By Larry Gordon
The Jewish community should be grateful to President Trump for many reasons. But when we look at the numbers from a recent American Jewish Committee poll, the gratitude is mixed. Only 34 percent of American Jews have a favorable opinion of the president, and more than 57 percent of American Jews disagree with the President’s policies on Israel — even after the establishment of the U.S. Embassy in Jerusalem.
At the same time, more than 77 percent of Israelis approve of the way President Trump is conducting U.S.-Israel relations. A column in last week’s New York Times by Steven Weisman, author of “The Chosen Wars,” characterized the divide by stating, “American Jews are a blue state and Israel is a red state.”
Poll results and anecdotal evidence show that not only is there a divide among Jews in the United States, there is an even wider division between Israeli and American-Jewish views on these matters.
It appears that not only is there a divide among U.S. Jews, there is an even wider divide between Israeli Jewish views and American Jewish views.
If that is so, then the question is who is right and who is wrong — if this issue can be couched in these terms. The flip side of this coin is: Is it possible for the relatively small Jewish community, whether in the U.S., Israel, or anywhere else around the world, to harbor such different and contrary opinions on the same matter?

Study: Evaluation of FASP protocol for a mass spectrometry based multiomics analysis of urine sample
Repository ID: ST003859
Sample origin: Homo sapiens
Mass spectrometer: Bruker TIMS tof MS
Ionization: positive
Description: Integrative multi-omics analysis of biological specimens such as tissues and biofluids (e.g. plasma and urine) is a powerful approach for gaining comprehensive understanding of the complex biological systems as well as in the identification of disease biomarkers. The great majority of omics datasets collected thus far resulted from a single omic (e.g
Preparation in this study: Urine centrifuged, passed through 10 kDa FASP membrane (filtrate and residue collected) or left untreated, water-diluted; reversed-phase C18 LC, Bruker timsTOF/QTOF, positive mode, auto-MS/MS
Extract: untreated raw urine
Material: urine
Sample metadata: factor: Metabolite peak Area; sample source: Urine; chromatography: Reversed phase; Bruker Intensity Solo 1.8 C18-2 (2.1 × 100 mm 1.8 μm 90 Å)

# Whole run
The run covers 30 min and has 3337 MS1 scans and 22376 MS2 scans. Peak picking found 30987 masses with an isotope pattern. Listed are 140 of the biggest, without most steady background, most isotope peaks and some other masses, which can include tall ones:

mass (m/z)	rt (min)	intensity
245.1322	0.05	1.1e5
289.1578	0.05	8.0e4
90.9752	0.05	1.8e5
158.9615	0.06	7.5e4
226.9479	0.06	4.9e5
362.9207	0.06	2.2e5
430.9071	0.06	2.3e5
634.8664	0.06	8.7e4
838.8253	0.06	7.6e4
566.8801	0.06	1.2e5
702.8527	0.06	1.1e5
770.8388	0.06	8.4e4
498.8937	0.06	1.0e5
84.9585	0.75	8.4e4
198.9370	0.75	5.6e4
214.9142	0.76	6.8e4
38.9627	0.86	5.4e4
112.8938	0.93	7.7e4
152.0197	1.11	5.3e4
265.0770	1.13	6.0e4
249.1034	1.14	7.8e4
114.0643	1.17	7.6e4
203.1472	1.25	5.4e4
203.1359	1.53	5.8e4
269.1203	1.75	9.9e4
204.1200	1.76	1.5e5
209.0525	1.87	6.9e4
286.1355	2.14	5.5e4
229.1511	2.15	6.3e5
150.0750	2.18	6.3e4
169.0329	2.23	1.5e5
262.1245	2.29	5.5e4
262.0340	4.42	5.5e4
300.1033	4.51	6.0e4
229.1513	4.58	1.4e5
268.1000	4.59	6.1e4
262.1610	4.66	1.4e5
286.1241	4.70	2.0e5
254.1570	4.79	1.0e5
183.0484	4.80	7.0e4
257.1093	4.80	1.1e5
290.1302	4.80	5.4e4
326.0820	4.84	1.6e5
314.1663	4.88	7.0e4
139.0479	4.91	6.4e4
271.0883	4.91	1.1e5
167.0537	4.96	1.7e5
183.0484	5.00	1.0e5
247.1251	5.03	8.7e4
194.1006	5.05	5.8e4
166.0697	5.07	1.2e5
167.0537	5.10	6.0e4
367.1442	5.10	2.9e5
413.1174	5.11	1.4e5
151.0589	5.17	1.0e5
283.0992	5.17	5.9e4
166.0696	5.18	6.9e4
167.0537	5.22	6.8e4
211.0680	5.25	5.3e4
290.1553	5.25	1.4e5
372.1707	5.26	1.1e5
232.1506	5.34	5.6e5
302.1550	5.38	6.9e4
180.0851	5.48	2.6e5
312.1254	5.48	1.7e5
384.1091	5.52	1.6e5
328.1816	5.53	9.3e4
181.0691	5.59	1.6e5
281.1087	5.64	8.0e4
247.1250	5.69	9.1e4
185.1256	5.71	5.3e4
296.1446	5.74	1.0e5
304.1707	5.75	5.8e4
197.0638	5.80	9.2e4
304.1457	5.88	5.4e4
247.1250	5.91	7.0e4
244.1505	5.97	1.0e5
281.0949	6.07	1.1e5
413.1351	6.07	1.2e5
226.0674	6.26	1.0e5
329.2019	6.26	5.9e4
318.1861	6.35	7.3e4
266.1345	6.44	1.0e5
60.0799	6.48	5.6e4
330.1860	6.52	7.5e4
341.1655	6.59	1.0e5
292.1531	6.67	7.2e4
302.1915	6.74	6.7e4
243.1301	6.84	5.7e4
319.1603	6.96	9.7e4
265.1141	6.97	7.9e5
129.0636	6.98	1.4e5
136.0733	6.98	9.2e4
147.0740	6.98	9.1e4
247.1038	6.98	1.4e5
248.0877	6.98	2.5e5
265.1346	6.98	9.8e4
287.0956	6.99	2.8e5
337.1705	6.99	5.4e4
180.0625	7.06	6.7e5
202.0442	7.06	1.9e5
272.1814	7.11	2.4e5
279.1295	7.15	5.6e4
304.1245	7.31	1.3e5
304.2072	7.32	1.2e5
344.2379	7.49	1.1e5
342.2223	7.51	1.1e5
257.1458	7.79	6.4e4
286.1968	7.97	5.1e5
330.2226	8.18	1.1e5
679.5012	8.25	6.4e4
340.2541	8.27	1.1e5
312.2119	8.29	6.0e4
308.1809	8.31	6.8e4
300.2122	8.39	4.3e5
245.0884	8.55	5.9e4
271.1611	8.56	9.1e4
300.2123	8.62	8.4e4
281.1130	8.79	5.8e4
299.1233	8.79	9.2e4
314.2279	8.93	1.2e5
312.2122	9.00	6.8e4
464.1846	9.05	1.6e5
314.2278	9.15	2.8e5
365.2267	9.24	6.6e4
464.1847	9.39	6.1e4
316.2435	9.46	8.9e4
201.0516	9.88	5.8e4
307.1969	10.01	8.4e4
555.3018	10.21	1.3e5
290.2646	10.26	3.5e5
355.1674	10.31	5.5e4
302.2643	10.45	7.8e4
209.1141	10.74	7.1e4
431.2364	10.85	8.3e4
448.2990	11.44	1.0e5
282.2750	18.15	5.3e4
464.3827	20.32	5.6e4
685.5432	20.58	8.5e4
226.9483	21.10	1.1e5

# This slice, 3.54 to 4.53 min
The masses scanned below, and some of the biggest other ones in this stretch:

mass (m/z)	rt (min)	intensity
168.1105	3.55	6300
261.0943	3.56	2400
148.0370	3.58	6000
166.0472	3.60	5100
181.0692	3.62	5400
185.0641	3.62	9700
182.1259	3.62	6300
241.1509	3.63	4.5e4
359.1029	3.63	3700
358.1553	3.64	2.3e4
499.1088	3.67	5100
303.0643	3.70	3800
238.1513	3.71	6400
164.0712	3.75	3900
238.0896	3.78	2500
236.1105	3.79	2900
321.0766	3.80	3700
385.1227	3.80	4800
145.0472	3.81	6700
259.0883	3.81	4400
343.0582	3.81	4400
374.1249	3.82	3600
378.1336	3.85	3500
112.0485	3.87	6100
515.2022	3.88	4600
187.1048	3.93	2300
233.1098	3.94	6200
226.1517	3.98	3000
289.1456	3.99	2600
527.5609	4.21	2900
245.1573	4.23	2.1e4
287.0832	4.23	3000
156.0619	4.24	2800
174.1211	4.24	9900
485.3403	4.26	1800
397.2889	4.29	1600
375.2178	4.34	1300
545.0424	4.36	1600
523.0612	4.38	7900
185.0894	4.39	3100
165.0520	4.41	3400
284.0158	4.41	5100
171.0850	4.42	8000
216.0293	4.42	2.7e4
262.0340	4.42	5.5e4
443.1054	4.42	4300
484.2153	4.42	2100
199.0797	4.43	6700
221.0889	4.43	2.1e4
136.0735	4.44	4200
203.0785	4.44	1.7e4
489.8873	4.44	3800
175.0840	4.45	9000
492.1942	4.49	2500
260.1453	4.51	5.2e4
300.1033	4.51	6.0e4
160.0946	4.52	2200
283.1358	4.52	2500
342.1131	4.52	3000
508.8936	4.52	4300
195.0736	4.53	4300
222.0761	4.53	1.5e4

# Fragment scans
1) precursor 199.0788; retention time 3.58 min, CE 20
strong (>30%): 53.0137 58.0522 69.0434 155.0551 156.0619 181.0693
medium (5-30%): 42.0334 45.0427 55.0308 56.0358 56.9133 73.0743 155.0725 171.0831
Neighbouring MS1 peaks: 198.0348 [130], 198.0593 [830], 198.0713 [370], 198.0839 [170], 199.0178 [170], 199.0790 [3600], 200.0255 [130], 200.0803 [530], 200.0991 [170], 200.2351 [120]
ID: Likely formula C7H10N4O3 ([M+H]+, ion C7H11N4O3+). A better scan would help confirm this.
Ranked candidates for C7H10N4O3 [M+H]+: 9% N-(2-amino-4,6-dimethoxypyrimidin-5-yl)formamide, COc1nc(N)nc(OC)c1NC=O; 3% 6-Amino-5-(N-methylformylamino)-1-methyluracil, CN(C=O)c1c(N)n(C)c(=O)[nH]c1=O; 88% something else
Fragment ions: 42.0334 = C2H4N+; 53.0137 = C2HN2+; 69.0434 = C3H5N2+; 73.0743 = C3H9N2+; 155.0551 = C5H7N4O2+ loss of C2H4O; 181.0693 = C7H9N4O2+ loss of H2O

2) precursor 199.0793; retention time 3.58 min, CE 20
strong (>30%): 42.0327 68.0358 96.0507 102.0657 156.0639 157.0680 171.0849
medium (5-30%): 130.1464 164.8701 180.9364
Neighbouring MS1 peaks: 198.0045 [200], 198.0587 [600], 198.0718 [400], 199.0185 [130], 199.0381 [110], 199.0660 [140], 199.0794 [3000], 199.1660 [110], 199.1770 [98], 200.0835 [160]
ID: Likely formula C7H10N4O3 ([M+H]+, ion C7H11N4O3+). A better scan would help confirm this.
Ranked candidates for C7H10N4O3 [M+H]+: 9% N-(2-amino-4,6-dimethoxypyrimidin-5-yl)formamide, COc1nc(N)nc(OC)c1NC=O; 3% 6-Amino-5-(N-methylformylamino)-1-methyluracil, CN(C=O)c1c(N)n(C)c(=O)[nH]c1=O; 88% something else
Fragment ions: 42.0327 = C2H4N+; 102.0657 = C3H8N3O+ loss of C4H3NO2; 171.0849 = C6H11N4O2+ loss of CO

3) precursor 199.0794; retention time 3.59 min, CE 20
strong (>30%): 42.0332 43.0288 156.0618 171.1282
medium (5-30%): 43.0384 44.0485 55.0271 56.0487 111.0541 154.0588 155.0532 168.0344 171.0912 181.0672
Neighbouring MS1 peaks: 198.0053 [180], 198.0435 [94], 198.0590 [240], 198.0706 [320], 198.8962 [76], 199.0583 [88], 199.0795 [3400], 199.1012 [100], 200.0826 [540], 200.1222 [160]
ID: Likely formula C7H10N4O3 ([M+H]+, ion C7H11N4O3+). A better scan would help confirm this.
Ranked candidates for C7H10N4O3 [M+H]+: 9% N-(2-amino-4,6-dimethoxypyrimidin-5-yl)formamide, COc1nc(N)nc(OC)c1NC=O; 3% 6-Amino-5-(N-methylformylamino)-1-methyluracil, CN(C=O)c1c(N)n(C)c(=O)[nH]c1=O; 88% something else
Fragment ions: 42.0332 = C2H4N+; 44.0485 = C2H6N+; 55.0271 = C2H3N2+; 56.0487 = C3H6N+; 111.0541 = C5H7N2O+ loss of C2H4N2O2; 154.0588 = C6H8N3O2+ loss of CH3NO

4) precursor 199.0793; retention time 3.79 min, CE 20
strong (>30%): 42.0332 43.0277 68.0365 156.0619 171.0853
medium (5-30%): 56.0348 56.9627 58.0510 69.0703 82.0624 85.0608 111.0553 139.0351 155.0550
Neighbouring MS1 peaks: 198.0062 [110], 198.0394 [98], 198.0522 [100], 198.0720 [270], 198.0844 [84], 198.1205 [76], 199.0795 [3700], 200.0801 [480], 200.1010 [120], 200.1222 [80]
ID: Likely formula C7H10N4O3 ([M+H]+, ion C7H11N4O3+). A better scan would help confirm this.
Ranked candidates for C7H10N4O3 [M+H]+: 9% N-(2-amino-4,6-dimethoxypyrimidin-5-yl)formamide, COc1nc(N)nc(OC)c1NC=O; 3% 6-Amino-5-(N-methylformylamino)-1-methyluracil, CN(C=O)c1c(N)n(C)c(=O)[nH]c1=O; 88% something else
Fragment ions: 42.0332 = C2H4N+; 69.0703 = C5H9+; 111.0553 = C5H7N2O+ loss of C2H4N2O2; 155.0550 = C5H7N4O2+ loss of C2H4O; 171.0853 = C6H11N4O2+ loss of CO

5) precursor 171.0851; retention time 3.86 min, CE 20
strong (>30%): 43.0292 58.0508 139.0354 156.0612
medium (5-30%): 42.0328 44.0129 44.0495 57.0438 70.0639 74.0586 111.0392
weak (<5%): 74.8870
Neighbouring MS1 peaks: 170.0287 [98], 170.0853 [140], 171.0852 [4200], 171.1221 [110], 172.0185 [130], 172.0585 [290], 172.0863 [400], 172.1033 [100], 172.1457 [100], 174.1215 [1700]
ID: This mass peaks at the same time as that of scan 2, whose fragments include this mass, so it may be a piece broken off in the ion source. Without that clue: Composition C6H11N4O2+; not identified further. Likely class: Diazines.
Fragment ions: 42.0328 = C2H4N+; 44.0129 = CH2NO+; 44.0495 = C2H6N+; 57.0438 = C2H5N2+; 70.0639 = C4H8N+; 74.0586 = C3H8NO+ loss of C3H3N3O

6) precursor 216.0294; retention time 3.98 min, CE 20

Support for Israel is arguably a matter that Jews across the board, as well as many non-Jews around the world, subscribe to. Within this global Jewish community, with specific emphasis on the U.S. and Israel, the issue is not whether we support Israel but rather what, exactly, support for Israel means.
From the perspective of the 5TJT editorial pages, support for Israel means a strong IDF, plenty of advanced military equipment, and protecting Israel’s borders by populating all of Jerusalem, as well as areas of Judea and Samaria. For Jewish liberals, non-Republicans, and non-Trump-supporters, support for Israel very often means the exact opposite. For that sector it seems to mean a weaker Israeli military, less U.S. funding for Israel, dividing Jerusalem and establishing East Jerusalem as the Palestinian capital free of any Jewish residents, and the creation of a state of Palestine in a good part of what they commonly refer to as the West Bank.
Of course, people are free to develop their own ideas and opinions on the all-important matter of support for Israel. But the questionis how it is that such a majority of Jews — 57 percent in the U.S. disapprove of the Trump administration’s handling of Israel. It is clear that every effort is being made by the administration to fortify and protect Israel, but still so many are seemingly critical of that effort.
And the answer to this conundrum is clarified when we see that in Israel, 77 percent of the citizenry support the Trump policy on Israel. After all, who knows better about what is best for Israel — those of us in New York, Florida, or California, or those who serve in the IDF and make their home in the Jewish state?
The dimwittedness of those who are critical of Trump’s support for Israel is perhaps highlighted by this week’s announcement that Pepsi has purchased the SodaStream company for $3.2 billion. Before SodaStream relocated to the Negev, it was located in Maale Adumim, a short distance from Jerusalem in an area considered a settlement community, though almost 50,000 Jews reside in the area.
The company at the time employed 800 Palestinian residents, but the company was still a target of the global boycott movement. Following the move from Maale Adumim, the 800 Palestinians lost their jobs. That didn’t stop the advocates of BDS from doing their utmost to achieve the destruction of the company. With the sale to Pepsi Co., it looks like SodaStream wins and 800 Arab workers are out of work. So who do you think is right and who is wrong?